Berhane is a patriot whose dedication and contribution to the Eritrean community in London is one of a kind. A leader of the YPFDJ, he designed the now famous logo of YPFDJ. He firmly believes in the effect of soft power and has consistently been working to fight against the misconstrued representation of Eritrea by the international community. Berhane is also a singer striving to infuse different genres of music into Eritrean traditional music. His community refers to him as “the voice of the community”. Here is the journey of a man who is part of a great history.
Welcome back to Eritrea. Please introduce yourself to our readers?
Thank you! My name is Berhane Semere. I was born and raised in Asmara and then moved to London when I was a teenager. I have been living in London for almost 27 years. I had a diploma in graphic design and was working on it when I came across a course called designing city and architectural planning. Currently I am working for my master’s degree in it. I am also a part time singer and the chairman of eight YPFDJ chapters in the United Kingdom. Sometimes I give virtual lectures on Photoshop. I also serve as the host for Meadna YouTube channel.
It is widely believed that people who participate in everything never excel in anything, but you’ve proved that wrong; how do you do that?
Honestly it is hard to juggle everything and I have to sacrifice something now and then. But I have a lot of passion for the things I do, especially the ones that are related to Eritrea such as public diplomacy in the media.
You were part of the history that happened during the Eritrea- Ethiopia border war. Tell us about it?
The history happened in 2000. A couple of my friends and I were participating in the parliament debates mainly to lobby some officials in order to raise awareness about the war. While doing that I somehow heard that the Ethiopians in London were going to have a demonstration the next day. So we urgently had as meeting and I convinced the Eritrean community that we needed to have a counter attack, and the community did not fail me. So we printed posters all night and went to have our own protest. The protest went on for seven days, we blocked the road it was on every news station. The more people heard about it the more they came to participate. I was imprisoned on the spot but was let go after several hours. It was an effective demonstration because it made our cause and Eritreans as a people more visible to the world. This event is covered in a book called Mekete.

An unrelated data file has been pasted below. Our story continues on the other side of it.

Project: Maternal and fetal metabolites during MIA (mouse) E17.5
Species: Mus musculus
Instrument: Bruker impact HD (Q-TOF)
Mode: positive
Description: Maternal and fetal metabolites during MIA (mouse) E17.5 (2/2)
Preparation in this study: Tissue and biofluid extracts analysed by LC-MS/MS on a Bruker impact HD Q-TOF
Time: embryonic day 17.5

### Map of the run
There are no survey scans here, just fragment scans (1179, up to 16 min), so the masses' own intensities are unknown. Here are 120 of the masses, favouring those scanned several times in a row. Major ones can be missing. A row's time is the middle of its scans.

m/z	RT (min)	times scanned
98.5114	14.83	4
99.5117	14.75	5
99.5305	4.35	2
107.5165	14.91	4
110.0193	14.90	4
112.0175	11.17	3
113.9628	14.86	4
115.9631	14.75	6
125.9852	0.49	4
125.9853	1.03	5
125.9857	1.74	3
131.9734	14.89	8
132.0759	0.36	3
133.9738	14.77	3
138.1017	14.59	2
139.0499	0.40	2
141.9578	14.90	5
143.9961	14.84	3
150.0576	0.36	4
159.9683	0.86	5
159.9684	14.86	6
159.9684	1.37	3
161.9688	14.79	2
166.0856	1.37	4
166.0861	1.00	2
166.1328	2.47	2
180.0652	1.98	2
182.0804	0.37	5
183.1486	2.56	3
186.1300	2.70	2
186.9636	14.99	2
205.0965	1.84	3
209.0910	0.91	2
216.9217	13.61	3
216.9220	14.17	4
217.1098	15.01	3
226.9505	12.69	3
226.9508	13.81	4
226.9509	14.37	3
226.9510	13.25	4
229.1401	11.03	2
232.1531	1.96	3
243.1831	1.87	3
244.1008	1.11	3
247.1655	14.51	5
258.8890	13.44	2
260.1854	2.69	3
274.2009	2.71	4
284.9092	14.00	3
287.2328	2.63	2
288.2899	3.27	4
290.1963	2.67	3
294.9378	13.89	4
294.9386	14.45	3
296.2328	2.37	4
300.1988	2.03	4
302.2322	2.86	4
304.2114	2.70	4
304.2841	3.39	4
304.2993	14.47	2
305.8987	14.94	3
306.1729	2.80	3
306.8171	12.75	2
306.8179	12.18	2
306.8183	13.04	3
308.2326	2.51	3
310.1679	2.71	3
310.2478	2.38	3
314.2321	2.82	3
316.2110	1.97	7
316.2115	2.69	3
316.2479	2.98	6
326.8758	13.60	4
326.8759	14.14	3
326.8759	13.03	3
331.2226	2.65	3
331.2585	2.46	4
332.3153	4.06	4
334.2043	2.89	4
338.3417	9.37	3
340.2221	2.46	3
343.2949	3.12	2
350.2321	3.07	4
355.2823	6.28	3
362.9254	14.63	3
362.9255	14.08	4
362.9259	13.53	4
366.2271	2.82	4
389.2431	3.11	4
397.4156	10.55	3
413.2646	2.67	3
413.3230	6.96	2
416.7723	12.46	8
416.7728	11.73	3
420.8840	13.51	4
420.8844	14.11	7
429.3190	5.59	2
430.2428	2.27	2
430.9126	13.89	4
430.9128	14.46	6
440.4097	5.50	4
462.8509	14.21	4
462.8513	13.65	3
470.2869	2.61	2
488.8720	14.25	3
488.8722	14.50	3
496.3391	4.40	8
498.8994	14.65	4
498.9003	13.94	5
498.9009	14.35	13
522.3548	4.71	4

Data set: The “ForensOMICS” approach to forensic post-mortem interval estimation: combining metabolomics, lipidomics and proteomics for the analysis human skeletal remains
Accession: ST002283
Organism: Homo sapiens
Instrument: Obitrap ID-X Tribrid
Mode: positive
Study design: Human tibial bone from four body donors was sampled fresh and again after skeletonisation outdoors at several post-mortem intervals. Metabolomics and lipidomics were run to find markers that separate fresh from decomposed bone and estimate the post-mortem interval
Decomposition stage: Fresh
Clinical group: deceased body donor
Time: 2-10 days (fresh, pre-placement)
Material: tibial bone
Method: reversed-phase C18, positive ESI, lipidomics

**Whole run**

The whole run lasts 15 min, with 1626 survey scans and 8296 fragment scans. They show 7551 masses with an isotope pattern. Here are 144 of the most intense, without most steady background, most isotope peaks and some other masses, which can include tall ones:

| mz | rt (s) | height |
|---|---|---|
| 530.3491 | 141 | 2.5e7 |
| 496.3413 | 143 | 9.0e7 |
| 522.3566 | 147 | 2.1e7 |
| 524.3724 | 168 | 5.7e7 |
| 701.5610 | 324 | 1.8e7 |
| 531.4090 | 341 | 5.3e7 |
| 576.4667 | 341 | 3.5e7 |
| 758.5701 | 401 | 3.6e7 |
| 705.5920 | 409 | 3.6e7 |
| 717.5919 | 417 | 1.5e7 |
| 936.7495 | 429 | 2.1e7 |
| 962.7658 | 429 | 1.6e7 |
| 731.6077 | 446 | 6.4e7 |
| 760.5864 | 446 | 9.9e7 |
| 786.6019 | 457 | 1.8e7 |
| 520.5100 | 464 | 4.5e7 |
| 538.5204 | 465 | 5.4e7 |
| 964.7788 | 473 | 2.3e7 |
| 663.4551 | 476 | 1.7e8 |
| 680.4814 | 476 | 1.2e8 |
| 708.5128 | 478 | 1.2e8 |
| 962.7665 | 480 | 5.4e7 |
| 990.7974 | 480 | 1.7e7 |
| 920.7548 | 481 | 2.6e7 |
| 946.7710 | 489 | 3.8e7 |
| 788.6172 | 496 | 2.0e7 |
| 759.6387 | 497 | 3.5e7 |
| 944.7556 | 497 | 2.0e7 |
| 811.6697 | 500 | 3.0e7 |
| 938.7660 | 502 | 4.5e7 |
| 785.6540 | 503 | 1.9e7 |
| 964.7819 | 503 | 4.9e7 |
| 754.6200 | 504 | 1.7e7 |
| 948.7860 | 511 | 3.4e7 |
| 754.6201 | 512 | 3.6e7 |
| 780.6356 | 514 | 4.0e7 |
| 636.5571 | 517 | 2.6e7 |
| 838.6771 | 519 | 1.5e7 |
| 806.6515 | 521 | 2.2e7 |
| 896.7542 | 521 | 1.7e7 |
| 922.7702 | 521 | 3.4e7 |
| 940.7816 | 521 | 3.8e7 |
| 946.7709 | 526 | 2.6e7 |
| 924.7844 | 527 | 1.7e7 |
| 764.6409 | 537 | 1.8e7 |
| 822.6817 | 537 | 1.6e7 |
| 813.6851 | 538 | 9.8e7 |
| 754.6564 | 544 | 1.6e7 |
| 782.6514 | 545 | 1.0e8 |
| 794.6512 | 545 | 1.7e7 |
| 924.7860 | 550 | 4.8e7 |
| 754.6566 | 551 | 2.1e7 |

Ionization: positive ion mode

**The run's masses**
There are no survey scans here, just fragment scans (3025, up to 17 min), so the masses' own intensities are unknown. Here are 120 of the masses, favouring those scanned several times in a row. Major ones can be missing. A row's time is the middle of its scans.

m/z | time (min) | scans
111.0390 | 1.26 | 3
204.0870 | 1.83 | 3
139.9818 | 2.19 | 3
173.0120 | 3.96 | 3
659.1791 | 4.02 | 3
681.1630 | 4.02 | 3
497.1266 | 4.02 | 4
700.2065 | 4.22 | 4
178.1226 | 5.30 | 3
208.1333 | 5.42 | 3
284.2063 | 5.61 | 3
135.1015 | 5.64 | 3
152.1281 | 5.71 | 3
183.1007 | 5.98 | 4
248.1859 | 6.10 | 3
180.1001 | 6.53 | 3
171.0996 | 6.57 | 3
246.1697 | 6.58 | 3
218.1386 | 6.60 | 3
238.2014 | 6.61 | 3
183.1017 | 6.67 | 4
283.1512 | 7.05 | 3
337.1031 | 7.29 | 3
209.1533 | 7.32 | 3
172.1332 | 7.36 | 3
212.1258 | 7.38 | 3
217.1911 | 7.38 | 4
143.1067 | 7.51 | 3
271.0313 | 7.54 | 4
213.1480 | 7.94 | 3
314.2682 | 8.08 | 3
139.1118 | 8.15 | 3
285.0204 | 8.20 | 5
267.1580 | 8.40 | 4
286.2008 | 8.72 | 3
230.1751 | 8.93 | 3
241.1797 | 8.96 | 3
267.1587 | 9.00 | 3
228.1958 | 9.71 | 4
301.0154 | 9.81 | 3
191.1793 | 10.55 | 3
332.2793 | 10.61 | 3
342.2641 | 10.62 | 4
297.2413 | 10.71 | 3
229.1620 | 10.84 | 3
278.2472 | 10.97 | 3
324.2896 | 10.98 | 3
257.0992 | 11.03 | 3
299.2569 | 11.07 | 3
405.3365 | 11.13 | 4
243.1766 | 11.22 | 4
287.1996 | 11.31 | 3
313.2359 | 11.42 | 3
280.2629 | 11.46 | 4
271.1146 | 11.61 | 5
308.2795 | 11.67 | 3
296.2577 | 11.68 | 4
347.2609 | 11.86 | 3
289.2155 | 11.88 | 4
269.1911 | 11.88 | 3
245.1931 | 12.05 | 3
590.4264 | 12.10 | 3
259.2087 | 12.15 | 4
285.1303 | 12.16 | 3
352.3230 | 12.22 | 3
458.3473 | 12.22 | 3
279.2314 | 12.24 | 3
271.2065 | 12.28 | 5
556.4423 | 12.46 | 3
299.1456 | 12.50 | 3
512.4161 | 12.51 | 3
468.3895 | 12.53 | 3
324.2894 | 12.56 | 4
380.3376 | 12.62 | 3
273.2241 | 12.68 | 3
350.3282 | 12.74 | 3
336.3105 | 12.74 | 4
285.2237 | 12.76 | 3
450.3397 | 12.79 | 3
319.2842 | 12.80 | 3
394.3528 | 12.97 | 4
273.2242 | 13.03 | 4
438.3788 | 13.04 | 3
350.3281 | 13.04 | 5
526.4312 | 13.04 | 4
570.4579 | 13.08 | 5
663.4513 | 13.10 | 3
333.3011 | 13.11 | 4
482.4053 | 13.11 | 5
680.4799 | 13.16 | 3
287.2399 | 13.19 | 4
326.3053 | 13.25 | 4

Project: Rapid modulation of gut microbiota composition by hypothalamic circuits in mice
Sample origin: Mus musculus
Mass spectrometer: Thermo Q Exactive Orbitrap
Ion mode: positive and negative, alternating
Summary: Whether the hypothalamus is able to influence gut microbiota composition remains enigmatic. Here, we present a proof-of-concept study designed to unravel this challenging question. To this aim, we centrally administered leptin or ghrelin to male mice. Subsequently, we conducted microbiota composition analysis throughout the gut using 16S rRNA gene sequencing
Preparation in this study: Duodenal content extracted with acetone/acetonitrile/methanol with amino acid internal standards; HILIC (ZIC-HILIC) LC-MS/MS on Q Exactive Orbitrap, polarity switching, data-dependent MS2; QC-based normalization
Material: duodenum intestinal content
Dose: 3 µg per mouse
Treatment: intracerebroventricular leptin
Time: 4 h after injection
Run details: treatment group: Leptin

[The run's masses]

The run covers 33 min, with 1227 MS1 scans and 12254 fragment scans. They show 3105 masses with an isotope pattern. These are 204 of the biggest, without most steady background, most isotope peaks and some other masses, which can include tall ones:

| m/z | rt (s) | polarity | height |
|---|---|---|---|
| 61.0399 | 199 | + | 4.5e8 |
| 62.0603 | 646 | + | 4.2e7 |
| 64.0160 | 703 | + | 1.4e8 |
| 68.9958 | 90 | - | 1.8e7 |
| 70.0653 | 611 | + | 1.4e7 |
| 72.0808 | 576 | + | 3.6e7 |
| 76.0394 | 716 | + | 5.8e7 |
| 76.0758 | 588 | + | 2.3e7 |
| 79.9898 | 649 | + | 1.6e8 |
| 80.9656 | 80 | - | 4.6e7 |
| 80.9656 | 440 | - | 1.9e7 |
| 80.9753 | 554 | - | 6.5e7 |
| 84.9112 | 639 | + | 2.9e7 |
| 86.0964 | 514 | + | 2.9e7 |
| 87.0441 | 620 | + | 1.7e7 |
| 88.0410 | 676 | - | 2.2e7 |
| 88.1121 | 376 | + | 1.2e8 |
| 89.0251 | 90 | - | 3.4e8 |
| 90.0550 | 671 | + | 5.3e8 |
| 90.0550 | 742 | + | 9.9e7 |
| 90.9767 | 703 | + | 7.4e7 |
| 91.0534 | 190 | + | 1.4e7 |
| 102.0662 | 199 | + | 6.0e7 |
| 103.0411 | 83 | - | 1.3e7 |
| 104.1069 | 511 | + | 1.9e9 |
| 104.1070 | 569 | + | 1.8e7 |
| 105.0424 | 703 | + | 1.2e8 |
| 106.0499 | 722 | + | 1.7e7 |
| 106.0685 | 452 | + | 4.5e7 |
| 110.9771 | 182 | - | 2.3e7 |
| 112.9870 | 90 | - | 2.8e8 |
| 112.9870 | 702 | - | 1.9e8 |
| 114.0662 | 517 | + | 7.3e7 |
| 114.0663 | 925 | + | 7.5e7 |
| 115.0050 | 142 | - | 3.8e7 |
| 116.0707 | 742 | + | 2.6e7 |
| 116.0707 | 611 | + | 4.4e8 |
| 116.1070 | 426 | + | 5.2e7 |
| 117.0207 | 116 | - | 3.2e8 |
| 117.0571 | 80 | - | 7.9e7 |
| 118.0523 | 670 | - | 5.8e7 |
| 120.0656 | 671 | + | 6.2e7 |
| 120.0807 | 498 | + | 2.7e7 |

What pushed you to go into graphic design?
As a kid I used to love to paint, and I like art in general. When the opportunity came to study graphic design I was so pleased. After studying graphic design I went on to design many posters emphasizing on the activities of the Eritrean diaspora such as fund raising events, cycling festivals, Independence Day celebrations and commemorations of Martyrs Day as well as magazine and calendars. I also design logo; the famous one is the one I did with the YPFDJ.
Your engagement with the YPFDJ is undeniable; so tell us the role of YPFDJ in the London community?
I truly believe that YPFDJ is a booster for Eritrean public diplomacy. It spreads the idea that the Eritrean youth must continue to be leaders within their communities in the Diaspora and to serve as ambassadors for Eritrea in the Diaspora. It also tightens the bond among the young generations in the Diaspora.
Let’s talk about your music?
What is aired on Meadna?
Meadna, as a website , started in 2004, and its main content was information of the activities of the diaspora community. It was quite well known and served the London community and others. As a YouTube channel it airs all the activities of the community, virtual discussion aimed at raising awareness about mass migration, updates on covid-19 vaccination as well as entertaining programs such as interviews of famous singers.
What is your future plan?
We are living in a war of narratives. So what I want to accomplish is to spread the message that negative press is a fact of life, and the best way to combat negative online press is to increase positive online press. Also, with the help of the Eritrean community I want to create a satellite television station. I have no doubt it will be accomplished soon because the diaspora community is not the type of community to say no to anything related to its nation.